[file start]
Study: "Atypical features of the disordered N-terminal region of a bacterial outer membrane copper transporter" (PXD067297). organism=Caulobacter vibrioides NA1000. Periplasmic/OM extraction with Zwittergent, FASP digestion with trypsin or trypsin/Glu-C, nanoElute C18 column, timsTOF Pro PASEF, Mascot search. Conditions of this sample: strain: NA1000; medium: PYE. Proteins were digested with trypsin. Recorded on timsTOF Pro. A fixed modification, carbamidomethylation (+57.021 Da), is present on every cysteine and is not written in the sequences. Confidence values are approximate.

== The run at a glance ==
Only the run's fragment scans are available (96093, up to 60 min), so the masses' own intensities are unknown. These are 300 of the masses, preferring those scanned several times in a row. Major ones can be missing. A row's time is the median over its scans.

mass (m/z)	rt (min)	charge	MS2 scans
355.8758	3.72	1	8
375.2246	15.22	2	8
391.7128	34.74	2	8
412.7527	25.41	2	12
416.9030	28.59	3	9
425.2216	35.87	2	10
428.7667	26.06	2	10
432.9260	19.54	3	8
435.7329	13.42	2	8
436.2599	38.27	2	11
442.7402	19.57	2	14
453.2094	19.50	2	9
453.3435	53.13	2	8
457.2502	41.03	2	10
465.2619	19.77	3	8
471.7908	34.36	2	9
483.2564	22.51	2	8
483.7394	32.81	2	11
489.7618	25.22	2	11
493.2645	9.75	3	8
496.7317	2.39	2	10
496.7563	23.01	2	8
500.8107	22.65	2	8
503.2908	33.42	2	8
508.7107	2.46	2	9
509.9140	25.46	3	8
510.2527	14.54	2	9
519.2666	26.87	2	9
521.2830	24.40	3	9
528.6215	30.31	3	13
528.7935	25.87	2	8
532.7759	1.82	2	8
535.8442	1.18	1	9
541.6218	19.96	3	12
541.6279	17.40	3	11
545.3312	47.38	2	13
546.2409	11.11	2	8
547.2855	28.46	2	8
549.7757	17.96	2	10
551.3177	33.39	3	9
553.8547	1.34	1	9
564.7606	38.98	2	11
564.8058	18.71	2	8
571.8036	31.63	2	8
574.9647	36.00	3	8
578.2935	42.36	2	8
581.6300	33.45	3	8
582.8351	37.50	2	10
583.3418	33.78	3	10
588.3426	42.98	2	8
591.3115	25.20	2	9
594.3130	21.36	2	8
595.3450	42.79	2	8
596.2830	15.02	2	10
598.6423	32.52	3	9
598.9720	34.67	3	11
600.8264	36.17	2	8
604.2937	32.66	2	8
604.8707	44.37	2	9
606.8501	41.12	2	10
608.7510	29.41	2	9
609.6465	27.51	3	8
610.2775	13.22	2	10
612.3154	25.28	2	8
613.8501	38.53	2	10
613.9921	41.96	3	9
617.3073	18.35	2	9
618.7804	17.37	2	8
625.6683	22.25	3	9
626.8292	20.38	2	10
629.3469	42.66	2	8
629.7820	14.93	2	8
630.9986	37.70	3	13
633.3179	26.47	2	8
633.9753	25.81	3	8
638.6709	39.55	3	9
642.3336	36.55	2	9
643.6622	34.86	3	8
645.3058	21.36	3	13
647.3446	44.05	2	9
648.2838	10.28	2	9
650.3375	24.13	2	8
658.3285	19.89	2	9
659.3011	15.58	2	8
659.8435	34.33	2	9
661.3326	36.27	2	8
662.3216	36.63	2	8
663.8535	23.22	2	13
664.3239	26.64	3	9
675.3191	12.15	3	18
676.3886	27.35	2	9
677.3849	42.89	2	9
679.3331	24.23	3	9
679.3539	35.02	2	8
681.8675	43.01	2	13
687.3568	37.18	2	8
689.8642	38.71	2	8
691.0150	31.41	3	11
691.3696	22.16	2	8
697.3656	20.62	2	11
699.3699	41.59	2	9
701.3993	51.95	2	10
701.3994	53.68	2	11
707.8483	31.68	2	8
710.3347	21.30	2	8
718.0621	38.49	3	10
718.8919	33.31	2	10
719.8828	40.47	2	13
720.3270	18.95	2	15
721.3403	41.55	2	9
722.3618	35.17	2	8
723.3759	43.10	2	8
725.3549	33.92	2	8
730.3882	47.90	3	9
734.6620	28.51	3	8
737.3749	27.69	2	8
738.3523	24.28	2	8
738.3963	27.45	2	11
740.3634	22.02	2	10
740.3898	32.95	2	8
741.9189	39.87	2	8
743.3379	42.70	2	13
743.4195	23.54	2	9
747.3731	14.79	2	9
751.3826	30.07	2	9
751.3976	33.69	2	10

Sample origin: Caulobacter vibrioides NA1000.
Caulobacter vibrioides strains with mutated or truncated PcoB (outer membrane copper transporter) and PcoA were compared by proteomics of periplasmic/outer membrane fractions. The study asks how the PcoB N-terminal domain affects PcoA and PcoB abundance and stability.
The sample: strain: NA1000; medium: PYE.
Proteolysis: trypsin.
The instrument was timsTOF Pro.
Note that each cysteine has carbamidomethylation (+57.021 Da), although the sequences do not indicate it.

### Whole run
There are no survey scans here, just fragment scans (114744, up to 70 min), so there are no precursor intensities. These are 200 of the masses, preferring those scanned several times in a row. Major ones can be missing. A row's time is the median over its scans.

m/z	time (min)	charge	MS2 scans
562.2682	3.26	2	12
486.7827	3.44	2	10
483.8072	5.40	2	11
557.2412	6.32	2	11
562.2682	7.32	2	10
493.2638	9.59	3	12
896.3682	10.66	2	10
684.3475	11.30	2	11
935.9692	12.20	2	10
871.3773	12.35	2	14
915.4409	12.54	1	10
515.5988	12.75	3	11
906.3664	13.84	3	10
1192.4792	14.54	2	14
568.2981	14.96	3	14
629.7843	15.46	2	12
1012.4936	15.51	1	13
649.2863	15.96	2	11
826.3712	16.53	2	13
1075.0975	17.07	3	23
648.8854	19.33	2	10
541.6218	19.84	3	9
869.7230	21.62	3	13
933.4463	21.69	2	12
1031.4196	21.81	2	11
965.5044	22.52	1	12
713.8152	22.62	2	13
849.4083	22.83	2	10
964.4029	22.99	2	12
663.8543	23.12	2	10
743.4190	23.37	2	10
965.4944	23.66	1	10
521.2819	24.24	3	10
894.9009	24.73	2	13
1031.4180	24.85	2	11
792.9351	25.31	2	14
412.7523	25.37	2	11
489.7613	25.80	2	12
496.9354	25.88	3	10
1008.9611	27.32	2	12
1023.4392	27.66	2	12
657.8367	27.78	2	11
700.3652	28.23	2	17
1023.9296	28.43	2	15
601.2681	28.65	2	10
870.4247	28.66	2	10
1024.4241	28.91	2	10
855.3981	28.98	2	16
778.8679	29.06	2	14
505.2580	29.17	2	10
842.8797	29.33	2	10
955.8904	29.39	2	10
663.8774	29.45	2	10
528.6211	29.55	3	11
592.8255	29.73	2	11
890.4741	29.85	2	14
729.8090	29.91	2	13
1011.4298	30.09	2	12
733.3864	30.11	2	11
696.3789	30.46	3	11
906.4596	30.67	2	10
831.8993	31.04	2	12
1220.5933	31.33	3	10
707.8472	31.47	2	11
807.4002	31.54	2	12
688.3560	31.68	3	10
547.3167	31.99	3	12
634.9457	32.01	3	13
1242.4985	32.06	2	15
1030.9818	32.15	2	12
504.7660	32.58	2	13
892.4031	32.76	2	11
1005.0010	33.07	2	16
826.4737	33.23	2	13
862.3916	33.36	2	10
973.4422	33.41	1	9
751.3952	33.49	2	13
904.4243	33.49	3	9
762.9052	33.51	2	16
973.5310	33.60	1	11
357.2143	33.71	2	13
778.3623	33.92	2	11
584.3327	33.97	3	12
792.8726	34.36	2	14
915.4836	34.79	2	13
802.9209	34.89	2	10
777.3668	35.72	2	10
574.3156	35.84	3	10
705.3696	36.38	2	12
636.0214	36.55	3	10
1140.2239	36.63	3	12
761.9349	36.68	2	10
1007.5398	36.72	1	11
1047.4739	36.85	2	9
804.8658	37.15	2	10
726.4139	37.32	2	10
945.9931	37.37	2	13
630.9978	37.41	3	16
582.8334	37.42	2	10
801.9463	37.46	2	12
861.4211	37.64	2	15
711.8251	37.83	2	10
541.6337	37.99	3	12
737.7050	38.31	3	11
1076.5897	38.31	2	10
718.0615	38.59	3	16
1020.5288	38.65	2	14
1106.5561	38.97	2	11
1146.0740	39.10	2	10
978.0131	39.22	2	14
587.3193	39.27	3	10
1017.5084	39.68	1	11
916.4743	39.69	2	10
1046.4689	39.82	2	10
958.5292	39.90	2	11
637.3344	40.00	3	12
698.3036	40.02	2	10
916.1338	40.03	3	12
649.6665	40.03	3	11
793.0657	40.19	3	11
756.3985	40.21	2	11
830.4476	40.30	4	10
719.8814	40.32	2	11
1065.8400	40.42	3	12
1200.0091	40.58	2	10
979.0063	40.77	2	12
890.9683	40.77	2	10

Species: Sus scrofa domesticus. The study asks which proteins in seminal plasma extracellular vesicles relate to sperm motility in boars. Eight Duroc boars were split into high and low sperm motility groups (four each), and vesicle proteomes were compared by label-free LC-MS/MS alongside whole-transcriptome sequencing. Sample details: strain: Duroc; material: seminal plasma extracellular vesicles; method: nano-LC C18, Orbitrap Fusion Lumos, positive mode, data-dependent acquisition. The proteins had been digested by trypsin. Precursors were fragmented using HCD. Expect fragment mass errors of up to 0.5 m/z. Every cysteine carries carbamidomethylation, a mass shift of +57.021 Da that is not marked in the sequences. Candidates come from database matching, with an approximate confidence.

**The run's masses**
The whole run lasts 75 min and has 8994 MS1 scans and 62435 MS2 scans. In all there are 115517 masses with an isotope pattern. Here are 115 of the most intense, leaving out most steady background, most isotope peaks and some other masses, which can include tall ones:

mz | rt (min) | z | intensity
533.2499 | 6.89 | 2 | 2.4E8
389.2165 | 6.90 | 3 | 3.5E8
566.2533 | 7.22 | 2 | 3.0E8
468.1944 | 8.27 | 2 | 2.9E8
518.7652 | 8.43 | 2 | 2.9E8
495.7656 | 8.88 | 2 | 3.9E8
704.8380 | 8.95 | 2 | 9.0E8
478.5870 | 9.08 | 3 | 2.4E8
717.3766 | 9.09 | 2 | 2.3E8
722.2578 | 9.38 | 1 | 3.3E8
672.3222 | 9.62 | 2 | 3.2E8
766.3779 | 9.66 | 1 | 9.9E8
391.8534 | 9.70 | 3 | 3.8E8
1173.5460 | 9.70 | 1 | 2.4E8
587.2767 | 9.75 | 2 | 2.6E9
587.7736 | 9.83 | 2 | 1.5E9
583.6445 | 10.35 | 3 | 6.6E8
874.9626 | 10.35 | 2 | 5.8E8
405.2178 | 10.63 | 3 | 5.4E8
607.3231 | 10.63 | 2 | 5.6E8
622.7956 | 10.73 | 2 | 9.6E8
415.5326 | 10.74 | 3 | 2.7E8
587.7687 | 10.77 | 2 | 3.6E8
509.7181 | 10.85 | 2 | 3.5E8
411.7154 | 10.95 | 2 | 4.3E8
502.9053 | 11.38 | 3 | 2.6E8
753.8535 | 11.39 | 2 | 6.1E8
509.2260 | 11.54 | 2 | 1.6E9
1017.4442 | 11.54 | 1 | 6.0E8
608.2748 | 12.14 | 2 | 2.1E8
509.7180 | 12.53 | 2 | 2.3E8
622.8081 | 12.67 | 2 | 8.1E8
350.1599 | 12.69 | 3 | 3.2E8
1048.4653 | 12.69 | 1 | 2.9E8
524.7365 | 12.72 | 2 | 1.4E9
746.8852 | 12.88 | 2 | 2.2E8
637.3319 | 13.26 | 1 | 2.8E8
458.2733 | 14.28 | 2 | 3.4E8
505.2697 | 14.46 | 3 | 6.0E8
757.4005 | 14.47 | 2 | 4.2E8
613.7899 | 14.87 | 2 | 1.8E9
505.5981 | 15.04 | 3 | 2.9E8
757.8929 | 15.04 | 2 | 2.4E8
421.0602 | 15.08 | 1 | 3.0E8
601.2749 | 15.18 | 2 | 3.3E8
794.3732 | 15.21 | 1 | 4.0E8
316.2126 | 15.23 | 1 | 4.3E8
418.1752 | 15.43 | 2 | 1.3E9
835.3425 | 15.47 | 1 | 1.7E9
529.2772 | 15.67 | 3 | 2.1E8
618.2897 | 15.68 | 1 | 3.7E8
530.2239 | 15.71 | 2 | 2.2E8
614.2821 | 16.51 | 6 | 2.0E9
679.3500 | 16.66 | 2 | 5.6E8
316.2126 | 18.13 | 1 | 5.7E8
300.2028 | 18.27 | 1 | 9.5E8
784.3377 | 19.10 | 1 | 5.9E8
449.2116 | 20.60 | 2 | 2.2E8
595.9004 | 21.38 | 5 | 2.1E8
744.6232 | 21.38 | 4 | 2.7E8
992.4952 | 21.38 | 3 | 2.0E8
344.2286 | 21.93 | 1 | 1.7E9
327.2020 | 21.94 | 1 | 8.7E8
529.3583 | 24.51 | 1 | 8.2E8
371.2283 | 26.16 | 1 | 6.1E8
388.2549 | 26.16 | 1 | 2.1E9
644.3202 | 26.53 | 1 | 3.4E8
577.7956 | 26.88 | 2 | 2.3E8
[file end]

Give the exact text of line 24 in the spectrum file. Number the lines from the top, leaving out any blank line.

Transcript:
493.2645	9.75	3	8